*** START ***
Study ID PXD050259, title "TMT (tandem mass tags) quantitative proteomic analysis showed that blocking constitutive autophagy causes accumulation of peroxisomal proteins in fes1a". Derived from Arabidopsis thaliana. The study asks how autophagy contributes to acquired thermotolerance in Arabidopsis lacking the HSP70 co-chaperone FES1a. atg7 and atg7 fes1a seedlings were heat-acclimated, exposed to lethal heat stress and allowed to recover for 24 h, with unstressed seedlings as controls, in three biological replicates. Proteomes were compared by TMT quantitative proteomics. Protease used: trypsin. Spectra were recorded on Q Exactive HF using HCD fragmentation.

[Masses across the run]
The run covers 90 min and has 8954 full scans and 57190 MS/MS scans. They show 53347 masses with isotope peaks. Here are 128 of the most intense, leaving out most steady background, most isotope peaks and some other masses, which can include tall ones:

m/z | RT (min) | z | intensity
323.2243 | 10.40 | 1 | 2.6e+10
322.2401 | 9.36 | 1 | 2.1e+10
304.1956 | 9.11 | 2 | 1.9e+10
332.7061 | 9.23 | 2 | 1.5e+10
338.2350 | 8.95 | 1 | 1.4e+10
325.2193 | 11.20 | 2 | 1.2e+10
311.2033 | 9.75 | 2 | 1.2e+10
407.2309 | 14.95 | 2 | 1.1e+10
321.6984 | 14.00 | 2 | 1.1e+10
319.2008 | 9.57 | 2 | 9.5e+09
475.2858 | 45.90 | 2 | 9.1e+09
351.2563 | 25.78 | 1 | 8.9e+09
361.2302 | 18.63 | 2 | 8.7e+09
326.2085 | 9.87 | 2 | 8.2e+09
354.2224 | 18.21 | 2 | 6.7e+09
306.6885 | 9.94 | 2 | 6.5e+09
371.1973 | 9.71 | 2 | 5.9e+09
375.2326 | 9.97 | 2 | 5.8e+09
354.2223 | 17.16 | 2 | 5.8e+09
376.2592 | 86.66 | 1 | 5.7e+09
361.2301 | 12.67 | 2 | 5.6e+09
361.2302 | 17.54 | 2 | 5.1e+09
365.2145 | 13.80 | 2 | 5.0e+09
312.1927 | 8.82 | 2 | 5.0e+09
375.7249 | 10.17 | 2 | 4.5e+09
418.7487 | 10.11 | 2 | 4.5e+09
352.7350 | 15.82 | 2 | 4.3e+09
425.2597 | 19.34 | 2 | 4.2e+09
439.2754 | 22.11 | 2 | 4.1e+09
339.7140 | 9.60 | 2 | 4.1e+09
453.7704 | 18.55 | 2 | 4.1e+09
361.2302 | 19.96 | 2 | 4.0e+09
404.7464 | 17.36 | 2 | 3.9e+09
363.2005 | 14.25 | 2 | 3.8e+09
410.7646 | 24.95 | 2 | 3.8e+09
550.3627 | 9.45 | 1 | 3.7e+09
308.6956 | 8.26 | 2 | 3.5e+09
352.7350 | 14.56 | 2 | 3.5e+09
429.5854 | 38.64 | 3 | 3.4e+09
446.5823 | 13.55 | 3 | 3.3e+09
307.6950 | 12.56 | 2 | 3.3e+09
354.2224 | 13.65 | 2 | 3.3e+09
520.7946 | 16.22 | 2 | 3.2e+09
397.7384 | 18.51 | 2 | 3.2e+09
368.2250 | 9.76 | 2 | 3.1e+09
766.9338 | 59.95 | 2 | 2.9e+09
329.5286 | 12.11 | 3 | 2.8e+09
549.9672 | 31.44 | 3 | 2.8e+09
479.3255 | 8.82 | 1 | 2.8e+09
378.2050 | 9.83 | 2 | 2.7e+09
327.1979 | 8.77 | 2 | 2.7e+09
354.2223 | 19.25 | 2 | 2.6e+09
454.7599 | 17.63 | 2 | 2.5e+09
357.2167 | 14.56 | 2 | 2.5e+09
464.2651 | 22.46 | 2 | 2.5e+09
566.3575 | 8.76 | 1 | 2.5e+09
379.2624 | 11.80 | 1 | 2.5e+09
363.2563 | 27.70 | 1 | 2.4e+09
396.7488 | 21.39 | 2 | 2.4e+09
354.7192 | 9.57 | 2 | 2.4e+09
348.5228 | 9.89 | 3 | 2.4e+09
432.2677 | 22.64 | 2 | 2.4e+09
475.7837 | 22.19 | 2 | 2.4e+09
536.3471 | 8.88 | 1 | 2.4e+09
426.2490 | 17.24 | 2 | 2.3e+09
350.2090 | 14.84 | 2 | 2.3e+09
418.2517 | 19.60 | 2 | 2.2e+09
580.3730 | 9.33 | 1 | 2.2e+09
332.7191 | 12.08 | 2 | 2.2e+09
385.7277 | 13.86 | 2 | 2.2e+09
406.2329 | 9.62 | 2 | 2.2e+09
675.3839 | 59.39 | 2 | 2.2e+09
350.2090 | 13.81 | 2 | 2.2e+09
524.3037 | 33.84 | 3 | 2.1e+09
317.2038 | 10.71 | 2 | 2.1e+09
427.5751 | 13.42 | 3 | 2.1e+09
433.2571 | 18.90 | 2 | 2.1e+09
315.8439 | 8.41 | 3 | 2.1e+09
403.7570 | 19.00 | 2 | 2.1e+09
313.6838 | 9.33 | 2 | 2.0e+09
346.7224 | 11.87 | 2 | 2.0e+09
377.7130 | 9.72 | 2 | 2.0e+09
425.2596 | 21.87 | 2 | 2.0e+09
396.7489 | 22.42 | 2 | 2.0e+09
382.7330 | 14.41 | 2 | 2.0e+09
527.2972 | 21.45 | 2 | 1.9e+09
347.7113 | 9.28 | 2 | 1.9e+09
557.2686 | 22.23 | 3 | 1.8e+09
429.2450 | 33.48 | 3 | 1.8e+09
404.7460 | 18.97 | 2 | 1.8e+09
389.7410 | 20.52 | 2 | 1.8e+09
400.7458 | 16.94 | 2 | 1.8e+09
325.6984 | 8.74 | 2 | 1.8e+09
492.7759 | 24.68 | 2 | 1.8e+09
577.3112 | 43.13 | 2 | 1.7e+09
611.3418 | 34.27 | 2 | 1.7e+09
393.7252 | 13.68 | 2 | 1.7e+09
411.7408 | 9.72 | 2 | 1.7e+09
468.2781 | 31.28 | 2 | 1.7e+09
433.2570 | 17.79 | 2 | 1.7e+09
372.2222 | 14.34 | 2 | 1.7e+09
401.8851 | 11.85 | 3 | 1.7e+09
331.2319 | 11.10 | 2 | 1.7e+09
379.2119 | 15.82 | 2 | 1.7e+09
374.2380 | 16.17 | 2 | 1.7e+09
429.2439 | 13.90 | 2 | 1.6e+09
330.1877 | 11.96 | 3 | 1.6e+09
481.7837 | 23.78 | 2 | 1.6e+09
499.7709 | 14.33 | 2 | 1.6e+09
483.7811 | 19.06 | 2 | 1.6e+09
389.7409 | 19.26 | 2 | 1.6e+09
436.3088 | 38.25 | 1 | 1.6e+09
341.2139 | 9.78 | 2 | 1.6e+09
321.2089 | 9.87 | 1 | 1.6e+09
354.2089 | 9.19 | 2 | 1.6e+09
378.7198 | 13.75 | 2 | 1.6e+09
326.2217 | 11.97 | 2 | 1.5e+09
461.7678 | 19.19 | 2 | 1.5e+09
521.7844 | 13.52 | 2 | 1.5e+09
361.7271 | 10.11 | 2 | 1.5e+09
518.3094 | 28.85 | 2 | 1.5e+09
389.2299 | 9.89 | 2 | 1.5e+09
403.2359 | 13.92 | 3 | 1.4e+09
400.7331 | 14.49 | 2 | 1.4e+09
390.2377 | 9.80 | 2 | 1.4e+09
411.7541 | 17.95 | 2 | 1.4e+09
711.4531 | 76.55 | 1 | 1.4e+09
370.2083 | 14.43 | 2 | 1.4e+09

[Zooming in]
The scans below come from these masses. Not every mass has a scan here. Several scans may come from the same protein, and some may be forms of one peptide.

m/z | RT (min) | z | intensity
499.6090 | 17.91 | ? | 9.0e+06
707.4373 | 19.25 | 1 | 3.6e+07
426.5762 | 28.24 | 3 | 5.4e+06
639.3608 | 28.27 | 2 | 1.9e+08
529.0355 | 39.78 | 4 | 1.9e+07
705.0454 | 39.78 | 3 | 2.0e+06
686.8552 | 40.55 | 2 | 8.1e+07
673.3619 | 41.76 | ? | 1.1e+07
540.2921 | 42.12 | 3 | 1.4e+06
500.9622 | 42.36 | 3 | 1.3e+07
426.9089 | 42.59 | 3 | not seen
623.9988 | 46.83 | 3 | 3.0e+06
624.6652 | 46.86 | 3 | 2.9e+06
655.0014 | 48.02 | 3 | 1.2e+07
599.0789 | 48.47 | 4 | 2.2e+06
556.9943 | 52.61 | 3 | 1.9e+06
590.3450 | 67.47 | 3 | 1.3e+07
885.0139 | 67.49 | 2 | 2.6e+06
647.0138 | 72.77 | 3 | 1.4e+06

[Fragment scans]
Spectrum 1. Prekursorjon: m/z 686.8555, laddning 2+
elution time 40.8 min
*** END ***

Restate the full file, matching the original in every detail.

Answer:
Study ID PXD050259, title "TMT (tandem mass tags) quantitative proteomic analysis showed that blocking constitutive autophagy causes accumulation of peroxisomal proteins in fes1a". Derived from Arabidopsis thaliana. The study asks how autophagy contributes to acquired thermotolerance in Arabidopsis lacking the HSP70 co-chaperone FES1a. atg7 and atg7 fes1a seedlings were heat-acclimated, exposed to lethal heat stress and allowed to recover for 24 h, with unstressed seedlings as controls, in three biological replicates. Proteomes were compared by TMT quantitative proteomics. Protease used: trypsin. Spectra were recorded on Q Exactive HF using HCD fragmentation.

[Masses across the run]
The run covers 90 min and has 8954 full scans and 57190 MS/MS scans. They show 53347 masses with isotope peaks. Here are 128 of the most intense, leaving out most steady background, most isotope peaks and some other masses, which can include tall ones:

m/z | RT (min) | z | intensity
323.2243 | 10.40 | 1 | 2.6e+10
322.2401 | 9.36 | 1 | 2.1e+10
304.1956 | 9.11 | 2 | 1.9e+10
332.7061 | 9.23 | 2 | 1.5e+10
338.2350 | 8.95 | 1 | 1.4e+10
325.2193 | 11.20 | 2 | 1.2e+10
311.2033 | 9.75 | 2 | 1.2e+10
407.2309 | 14.95 | 2 | 1.1e+10
321.6984 | 14.00 | 2 | 1.1e+10
319.2008 | 9.57 | 2 | 9.5e+09
475.2858 | 45.90 | 2 | 9.1e+09
351.2563 | 25.78 | 1 | 8.9e+09
361.2302 | 18.63 | 2 | 8.7e+09
326.2085 | 9.87 | 2 | 8.2e+09
354.2224 | 18.21 | 2 | 6.7e+09
306.6885 | 9.94 | 2 | 6.5e+09
371.1973 | 9.71 | 2 | 5.9e+09
375.2326 | 9.97 | 2 | 5.8e+09
354.2223 | 17.16 | 2 | 5.8e+09
376.2592 | 86.66 | 1 | 5.7e+09
361.2301 | 12.67 | 2 | 5.6e+09
361.2302 | 17.54 | 2 | 5.1e+09
365.2145 | 13.80 | 2 | 5.0e+09
312.1927 | 8.82 | 2 | 5.0e+09
375.7249 | 10.17 | 2 | 4.5e+09
418.7487 | 10.11 | 2 | 4.5e+09
352.7350 | 15.82 | 2 | 4.3e+09
425.2597 | 19.34 | 2 | 4.2e+09
439.2754 | 22.11 | 2 | 4.1e+09
339.7140 | 9.60 | 2 | 4.1e+09
453.7704 | 18.55 | 2 | 4.1e+09
361.2302 | 19.96 | 2 | 4.0e+09
404.7464 | 17.36 | 2 | 3.9e+09
363.2005 | 14.25 | 2 | 3.8e+09
410.7646 | 24.95 | 2 | 3.8e+09
550.3627 | 9.45 | 1 | 3.7e+09
308.6956 | 8.26 | 2 | 3.5e+09
352.7350 | 14.56 | 2 | 3.5e+09
429.5854 | 38.64 | 3 | 3.4e+09
446.5823 | 13.55 | 3 | 3.3e+09
307.6950 | 12.56 | 2 | 3.3e+09
354.2224 | 13.65 | 2 | 3.3e+09
520.7946 | 16.22 | 2 | 3.2e+09
397.7384 | 18.51 | 2 | 3.2e+09
368.2250 | 9.76 | 2 | 3.1e+09
766.9338 | 59.95 | 2 | 2.9e+09
329.5286 | 12.11 | 3 | 2.8e+09
549.9672 | 31.44 | 3 | 2.8e+09
479.3255 | 8.82 | 1 | 2.8e+09
378.2050 | 9.83 | 2 | 2.7e+09
327.1979 | 8.77 | 2 | 2.7e+09
354.2223 | 19.25 | 2 | 2.6e+09
454.7599 | 17.63 | 2 | 2.5e+09
357.2167 | 14.56 | 2 | 2.5e+09
464.2651 | 22.46 | 2 | 2.5e+09
566.3575 | 8.76 | 1 | 2.5e+09
379.2624 | 11.80 | 1 | 2.5e+09
363.2563 | 27.70 | 1 | 2.4e+09
396.7488 | 21.39 | 2 | 2.4e+09
354.7192 | 9.57 | 2 | 2.4e+09
348.5228 | 9.89 | 3 | 2.4e+09
432.2677 | 22.64 | 2 | 2.4e+09
475.7837 | 22.19 | 2 | 2.4e+09
536.3471 | 8.88 | 1 | 2.4e+09
426.2490 | 17.24 | 2 | 2.3e+09
350.2090 | 14.84 | 2 | 2.3e+09
418.2517 | 19.60 | 2 | 2.2e+09
580.3730 | 9.33 | 1 | 2.2e+09
332.7191 | 12.08 | 2 | 2.2e+09
385.7277 | 13.86 | 2 | 2.2e+09
406.2329 | 9.62 | 2 | 2.2e+09
675.3839 | 59.39 | 2 | 2.2e+09
350.2090 | 13.81 | 2 | 2.2e+09
524.3037 | 33.84 | 3 | 2.1e+09
317.2038 | 10.71 | 2 | 2.1e+09
427.5751 | 13.42 | 3 | 2.1e+09
433.2571 | 18.90 | 2 | 2.1e+09
315.8439 | 8.41 | 3 | 2.1e+09
403.7570 | 19.00 | 2 | 2.1e+09
313.6838 | 9.33 | 2 | 2.0e+09
346.7224 | 11.87 | 2 | 2.0e+09
377.7130 | 9.72 | 2 | 2.0e+09
425.2596 | 21.87 | 2 | 2.0e+09
396.7489 | 22.42 | 2 | 2.0e+09
382.7330 | 14.41 | 2 | 2.0e+09
527.2972 | 21.45 | 2 | 1.9e+09
347.7113 | 9.28 | 2 | 1.9e+09
557.2686 | 22.23 | 3 | 1.8e+09
429.2450 | 33.48 | 3 | 1.8e+09
404.7460 | 18.97 | 2 | 1.8e+09
389.7410 | 20.52 | 2 | 1.8e+09
400.7458 | 16.94 | 2 | 1.8e+09
325.6984 | 8.74 | 2 | 1.8e+09
492.7759 | 24.68 | 2 | 1.8e+09
577.3112 | 43.13 | 2 | 1.7e+09
611.3418 | 34.27 | 2 | 1.7e+09
393.7252 | 13.68 | 2 | 1.7e+09
411.7408 | 9.72 | 2 | 1.7e+09
468.2781 | 31.28 | 2 | 1.7e+09
433.2570 | 17.79 | 2 | 1.7e+09
372.2222 | 14.34 | 2 | 1.7e+09
401.8851 | 11.85 | 3 | 1.7e+09
331.2319 | 11.10 | 2 | 1.7e+09
379.2119 | 15.82 | 2 | 1.7e+09
374.2380 | 16.17 | 2 | 1.7e+09
429.2439 | 13.90 | 2 | 1.6e+09
330.1877 | 11.96 | 3 | 1.6e+09
481.7837 | 23.78 | 2 | 1.6e+09
499.7709 | 14.33 | 2 | 1.6e+09
483.7811 | 19.06 | 2 | 1.6e+09
389.7409 | 19.26 | 2 | 1.6e+09
436.3088 | 38.25 | 1 | 1.6e+09
341.2139 | 9.78 | 2 | 1.6e+09
321.2089 | 9.87 | 1 | 1.6e+09
354.2089 | 9.19 | 2 | 1.6e+09
378.7198 | 13.75 | 2 | 1.6e+09
326.2217 | 11.97 | 2 | 1.5e+09
461.7678 | 19.19 | 2 | 1.5e+09
521.7844 | 13.52 | 2 | 1.5e+09
361.7271 | 10.11 | 2 | 1.5e+09
518.3094 | 28.85 | 2 | 1.5e+09
389.2299 | 9.89 | 2 | 1.5e+09
403.2359 | 13.92 | 3 | 1.4e+09
400.7331 | 14.49 | 2 | 1.4e+09
390.2377 | 9.80 | 2 | 1.4e+09
411.7541 | 17.95 | 2 | 1.4e+09
711.4531 | 76.55 | 1 | 1.4e+09
370.2083 | 14.43 | 2 | 1.4e+09

[Zooming in]
The scans below come from these masses. Not every mass has a scan here. Several scans may come from the same protein, and some may be forms of one peptide.

m/z | RT (min) | z | intensity
499.6090 | 17.91 | ? | 9.0e+06
707.4373 | 19.25 | 1 | 3.6e+07
426.5762 | 28.24 | 3 | 5.4e+06
639.3608 | 28.27 | 2 | 1.9e+08
529.0355 | 39.78 | 4 | 1.9e+07
705.0454 | 39.78 | 3 | 2.0e+06
686.8552 | 40.55 | 2 | 8.1e+07
673.3619 | 41.76 | ? | 1.1e+07
540.2921 | 42.12 | 3 | 1.4e+06
500.9622 | 42.36 | 3 | 1.3e+07
426.9089 | 42.59 | 3 | not seen
623.9988 | 46.83 | 3 | 3.0e+06
624.6652 | 46.86 | 3 | 2.9e+06
655.0014 | 48.02 | 3 | 1.2e+07
599.0789 | 48.47 | 4 | 2.2e+06
556.9943 | 52.61 | 3 | 1.9e+06
590.3450 | 67.47 | 3 | 1.3e+07
885.0139 | 67.49 | 2 | 2.6e+06
647.0138 | 72.77 | 3 | 1.4e+06

[Fragment scans]
Spectrum 1. Prekursorjon: m/z 686.8555, laddning 2+
elution time 40.8 min